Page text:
The Pakistani state’s efforts to contain Tehreek-e-Labbaik Pakistan (TLP) are both promising and complicated. They are promising for the way that key members of the party, including its chief Khadim Hussain Rizvi, are charged with treason and terrorism, and placed behind bars. They are complicated in the sense that the narrative on which TLP was founded – violent opposition to any change in Pakistan’s controversial blasphemy laws – remains very much intact.
The religio-political party made headlines this November, when it violently protested the Supreme Court’s decision to acquit Aasiya Noreen, also known as Asia Bibi. Aasiya, a Christian woman, was accused of blasphemy in 2010 and sentenced to death by a Punjab municipal court. The top court’s decision to reverse this sentence, citing insufficient evidence, gave strength to protest sit-ins across major cities in the country. TLP’s top command, including Pir Afzal Qadri, also called for the assassination of Pakistan’s chief justice, and demanded that Aasiya’s name be placed on the Exit Control List. Damage to state and private property was extensive.
It is against this backdrop that the government’s decision to detain Rizvi (and more than 3,000 TLP workers) is a welcome change from its appeasement of hardline religious protesters. The intelligence-based crackdown began on November 23, with law enforcement personnel raiding TLP mosques and deploying preemptive units to the site of the 2017 Faizabad sit-in. This collective attempt serves as the first coordinated effort among the police, security agencies, and the government against the group since TLP’s rise to prominence in November last year.
What lends optimism to the government-led crackdown is TLP’s overt criticism of Pakistan’s powerful military. It was just recently that, for the first time, Khadim Rizvi called for the overthrow of Army Chief Qamar Bajwa, encouraging members of the institution to rise in rebellion. The Pakistan Army has a reputation for responding to criticism decisively, with its disintegration of the nonviolent Pashtun Tahaffuz Movement being the latest example. The TLP’s rift with these key institutions of the state raises skepticism about its continued growth and expansion in the country.
On an ideological level, however, the government’s efforts to contain the group remain largely ineffective. Last month, Prime Minister Imran Khan convened a two-day conference on the finality of Prophet Muhammad, assuring the religious clergy of his commitment to safeguarding Pakistan’s blasphemy laws. In addition, there has been little resolve on the government’s part to amend these laws, which TLP has repeatedly pointed to in an attempt to legitimize violence against minorities. Thus, the absence of legislative action extends a lifeline to the party’s ideology, and discourages concrete measures to cut TLP by its roots.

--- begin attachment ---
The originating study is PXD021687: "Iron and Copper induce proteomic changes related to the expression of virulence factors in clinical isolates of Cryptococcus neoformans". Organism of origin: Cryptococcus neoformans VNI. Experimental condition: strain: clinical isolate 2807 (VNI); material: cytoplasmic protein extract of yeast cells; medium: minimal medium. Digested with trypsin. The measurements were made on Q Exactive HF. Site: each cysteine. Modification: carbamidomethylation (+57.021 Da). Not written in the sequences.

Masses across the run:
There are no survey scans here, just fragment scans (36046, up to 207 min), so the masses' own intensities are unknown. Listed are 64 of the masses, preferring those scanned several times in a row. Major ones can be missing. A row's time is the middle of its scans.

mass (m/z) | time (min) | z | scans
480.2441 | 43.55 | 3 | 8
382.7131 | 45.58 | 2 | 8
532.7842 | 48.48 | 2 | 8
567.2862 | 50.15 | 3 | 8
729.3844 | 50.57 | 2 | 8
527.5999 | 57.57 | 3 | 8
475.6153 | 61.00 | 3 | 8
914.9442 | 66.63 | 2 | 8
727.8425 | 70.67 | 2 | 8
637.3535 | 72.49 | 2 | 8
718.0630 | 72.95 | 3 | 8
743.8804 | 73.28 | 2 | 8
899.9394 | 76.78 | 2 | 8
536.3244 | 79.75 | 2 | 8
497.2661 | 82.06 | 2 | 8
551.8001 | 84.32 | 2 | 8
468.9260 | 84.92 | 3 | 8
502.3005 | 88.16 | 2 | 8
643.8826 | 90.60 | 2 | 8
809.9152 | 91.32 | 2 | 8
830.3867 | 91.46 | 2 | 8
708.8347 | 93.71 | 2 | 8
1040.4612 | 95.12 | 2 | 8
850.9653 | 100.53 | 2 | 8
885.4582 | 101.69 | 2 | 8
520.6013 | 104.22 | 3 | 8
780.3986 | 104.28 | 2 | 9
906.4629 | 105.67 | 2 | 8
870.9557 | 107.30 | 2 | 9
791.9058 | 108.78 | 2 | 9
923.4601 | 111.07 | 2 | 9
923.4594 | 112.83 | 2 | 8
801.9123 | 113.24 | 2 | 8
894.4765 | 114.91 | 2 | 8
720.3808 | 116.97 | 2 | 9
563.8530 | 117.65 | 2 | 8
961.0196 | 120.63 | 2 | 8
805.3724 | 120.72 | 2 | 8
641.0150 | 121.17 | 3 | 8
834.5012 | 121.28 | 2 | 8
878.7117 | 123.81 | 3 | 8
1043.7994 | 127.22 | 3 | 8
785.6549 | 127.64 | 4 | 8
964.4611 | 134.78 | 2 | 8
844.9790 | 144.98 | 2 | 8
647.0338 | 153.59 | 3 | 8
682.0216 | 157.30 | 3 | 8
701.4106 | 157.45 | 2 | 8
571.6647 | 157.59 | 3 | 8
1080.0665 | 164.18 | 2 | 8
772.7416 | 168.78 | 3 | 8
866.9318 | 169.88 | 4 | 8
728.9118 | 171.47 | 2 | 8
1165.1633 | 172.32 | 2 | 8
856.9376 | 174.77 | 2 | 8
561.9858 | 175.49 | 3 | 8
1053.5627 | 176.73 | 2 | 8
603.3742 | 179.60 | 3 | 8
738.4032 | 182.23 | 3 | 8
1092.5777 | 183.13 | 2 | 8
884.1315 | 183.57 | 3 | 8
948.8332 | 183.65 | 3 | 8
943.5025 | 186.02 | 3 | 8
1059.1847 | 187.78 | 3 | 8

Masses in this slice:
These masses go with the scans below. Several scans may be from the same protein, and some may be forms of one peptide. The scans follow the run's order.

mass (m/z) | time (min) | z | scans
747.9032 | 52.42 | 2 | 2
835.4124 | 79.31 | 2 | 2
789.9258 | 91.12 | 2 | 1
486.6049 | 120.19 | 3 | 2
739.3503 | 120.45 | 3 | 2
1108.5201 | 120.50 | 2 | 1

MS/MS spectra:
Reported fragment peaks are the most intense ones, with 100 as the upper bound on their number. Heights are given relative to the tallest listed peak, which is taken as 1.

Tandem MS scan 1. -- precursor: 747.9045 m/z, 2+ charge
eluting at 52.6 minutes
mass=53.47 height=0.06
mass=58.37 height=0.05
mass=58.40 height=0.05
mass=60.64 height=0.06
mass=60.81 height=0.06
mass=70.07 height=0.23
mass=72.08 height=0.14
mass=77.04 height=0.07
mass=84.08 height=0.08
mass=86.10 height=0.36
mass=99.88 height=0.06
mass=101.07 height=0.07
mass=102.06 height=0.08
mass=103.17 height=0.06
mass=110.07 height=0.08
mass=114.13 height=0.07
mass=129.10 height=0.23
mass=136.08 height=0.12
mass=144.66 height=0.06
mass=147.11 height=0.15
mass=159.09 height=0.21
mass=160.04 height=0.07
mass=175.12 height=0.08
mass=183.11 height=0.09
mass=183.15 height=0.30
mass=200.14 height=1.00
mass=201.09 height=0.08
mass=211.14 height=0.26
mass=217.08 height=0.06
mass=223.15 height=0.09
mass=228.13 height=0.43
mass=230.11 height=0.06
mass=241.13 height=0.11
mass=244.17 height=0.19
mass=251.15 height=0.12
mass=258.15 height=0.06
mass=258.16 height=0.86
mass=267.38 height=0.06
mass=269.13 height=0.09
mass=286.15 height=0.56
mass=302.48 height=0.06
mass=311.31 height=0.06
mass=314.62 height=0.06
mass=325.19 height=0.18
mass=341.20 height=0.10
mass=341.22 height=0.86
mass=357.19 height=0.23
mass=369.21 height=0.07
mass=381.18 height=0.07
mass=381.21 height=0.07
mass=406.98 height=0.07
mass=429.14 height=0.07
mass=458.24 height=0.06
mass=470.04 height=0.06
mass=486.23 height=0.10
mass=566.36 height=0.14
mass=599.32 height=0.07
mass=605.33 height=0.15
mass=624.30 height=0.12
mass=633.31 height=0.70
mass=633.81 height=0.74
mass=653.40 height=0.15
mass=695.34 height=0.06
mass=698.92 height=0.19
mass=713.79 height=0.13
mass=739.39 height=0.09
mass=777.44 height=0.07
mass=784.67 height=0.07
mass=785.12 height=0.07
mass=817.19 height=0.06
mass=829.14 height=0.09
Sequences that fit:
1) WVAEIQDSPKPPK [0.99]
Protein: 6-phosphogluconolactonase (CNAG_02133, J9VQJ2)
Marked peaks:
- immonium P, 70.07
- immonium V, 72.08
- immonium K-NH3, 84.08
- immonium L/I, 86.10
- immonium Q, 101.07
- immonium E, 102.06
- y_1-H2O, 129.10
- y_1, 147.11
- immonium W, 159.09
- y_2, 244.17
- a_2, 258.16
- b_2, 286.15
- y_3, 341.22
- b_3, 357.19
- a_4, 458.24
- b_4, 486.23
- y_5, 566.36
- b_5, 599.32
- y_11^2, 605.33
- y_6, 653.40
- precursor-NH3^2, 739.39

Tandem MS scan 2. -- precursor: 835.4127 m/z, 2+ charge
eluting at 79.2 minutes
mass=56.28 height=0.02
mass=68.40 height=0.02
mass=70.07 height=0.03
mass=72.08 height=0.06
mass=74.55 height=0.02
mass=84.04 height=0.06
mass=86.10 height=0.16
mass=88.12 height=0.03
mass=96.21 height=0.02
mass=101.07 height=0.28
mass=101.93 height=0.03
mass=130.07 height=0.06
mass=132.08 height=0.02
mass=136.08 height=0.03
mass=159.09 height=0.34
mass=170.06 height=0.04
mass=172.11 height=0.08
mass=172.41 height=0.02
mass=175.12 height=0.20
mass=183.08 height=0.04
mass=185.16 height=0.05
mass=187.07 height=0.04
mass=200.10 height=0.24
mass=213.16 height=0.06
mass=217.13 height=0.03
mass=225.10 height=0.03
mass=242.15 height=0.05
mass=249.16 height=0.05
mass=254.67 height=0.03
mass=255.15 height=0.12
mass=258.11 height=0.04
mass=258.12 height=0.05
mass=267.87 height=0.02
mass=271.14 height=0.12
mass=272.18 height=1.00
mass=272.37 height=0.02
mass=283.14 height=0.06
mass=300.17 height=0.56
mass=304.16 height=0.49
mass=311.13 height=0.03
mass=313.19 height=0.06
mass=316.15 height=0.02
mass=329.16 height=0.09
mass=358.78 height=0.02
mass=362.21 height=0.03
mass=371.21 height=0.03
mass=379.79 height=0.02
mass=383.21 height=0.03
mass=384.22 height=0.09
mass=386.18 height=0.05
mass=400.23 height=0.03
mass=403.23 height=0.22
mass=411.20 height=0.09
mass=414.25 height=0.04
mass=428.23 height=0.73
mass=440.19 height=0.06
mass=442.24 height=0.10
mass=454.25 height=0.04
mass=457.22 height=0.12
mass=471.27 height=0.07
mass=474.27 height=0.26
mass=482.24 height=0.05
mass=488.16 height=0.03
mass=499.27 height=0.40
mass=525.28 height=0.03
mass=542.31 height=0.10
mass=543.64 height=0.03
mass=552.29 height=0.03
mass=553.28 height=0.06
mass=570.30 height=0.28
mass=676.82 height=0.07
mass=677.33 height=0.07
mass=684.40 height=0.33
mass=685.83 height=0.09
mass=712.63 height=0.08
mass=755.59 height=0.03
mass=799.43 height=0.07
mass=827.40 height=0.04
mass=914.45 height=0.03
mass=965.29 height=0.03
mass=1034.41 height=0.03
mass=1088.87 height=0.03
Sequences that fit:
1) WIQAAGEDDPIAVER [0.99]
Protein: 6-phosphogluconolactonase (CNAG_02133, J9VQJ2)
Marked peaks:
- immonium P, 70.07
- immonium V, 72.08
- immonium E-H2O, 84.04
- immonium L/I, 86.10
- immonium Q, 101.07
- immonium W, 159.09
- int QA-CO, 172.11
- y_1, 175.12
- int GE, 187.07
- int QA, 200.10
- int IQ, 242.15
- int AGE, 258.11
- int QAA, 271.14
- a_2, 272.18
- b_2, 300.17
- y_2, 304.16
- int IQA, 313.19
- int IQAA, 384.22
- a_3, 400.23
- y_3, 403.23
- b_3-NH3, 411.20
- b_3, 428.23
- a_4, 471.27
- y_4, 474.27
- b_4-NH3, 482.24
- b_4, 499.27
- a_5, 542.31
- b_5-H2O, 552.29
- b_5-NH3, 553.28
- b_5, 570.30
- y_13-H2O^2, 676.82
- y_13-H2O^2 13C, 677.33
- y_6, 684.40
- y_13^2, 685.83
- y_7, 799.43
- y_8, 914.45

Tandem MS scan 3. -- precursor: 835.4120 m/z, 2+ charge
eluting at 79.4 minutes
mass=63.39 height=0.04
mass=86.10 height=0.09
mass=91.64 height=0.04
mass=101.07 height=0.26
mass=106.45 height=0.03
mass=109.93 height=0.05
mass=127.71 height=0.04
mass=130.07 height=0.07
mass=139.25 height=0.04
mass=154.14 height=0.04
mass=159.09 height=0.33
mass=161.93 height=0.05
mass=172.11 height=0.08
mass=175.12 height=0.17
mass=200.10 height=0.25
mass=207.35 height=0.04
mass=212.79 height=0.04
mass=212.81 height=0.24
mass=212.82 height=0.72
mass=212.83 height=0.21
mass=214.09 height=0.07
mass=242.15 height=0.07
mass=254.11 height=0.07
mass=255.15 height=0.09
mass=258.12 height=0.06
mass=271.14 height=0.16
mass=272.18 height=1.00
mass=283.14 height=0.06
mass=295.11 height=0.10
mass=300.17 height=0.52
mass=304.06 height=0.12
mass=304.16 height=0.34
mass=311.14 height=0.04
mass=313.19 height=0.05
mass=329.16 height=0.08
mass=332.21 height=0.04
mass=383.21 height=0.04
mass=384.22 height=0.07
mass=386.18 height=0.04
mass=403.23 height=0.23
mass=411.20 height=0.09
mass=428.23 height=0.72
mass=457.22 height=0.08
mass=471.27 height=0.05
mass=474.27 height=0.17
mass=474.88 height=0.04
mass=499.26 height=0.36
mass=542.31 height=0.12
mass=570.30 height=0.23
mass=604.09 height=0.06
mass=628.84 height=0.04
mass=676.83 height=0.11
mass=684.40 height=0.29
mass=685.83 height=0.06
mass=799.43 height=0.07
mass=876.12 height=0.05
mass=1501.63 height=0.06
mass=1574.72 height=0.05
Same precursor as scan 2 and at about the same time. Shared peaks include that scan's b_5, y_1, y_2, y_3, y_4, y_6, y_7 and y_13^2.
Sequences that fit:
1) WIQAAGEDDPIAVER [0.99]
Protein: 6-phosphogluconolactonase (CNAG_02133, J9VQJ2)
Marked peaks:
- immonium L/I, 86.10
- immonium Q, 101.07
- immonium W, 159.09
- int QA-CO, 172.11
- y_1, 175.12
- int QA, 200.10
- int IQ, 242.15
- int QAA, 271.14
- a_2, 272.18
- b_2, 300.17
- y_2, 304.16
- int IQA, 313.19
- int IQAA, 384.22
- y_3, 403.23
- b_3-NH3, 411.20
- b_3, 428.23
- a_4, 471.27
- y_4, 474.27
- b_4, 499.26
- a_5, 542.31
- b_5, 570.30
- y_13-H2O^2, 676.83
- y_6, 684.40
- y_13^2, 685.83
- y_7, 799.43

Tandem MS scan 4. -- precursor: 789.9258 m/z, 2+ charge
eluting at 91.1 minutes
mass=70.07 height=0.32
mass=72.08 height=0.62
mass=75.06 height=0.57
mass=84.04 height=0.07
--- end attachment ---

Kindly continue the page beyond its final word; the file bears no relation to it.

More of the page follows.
Interestingly, the Supreme Court’s verdict on Asia Bibi lays the foundation for curbing faith-based politics. “It is not for the individuals, or a gathering, to decide as to whether any act falling within the purview of Section 295-C has been committed or not,” states the 56-page verdict, categorically underlining judicial supremacy. The judgment also denies Aasiya’s conviction on the basis of mere allegations and “a fully qualified trial” – a landmark precedent for future cases.
Yet, the government’s decision to allow the TLP to file a review petition against Aasiya’s acquittal is a step in the opposite direction. Not only does it prevent the top court’s judgment from becoming binding, it allows hardline religious groups to steer the legal system in their favor. “If Asia case [sic] is not heard in the light of Sharia, we have every right to resume our peaceful protest,” tweeted a defiant Khadim Rizvi earlier last month.
It is important to consider the fact that the TLP has no memory of protest failures. Both times that it took to the streets, it forced compromises from the federal government – first with the resignation of the then-ruling Pakistan Muslim League-Nawaz’s law minister, and most recently, with Aasiya’s name on the Exit Control List.
Khan’s failure to disprove extremist blasphemy narratives, by underscoring the value of rule of law, has created a vacuum for the TLP’s narrative to flourish unabated. His genuine support across the nation could have been crucial leverage in impacting public perception.
As long as the government overlooks Tehreek-e-Labaik’s ideological motivations, it is difficult to construe nationwide arrests as a lasting solution. The current status of Pakistan’s blasphemy laws ensures that any religious outfit can allege blasphemy and stage violent sit-ins unpunished. In the event of such an occurrence, the state must decide between amending these laws to establish its writ, or continuing to surrender the rule of law to the demands of religious mobs.
Hannan Hussain is an Islamabad-based writer for Daily Times, DAWN and the Express Tribune. He is also the author of And the Candles Blew.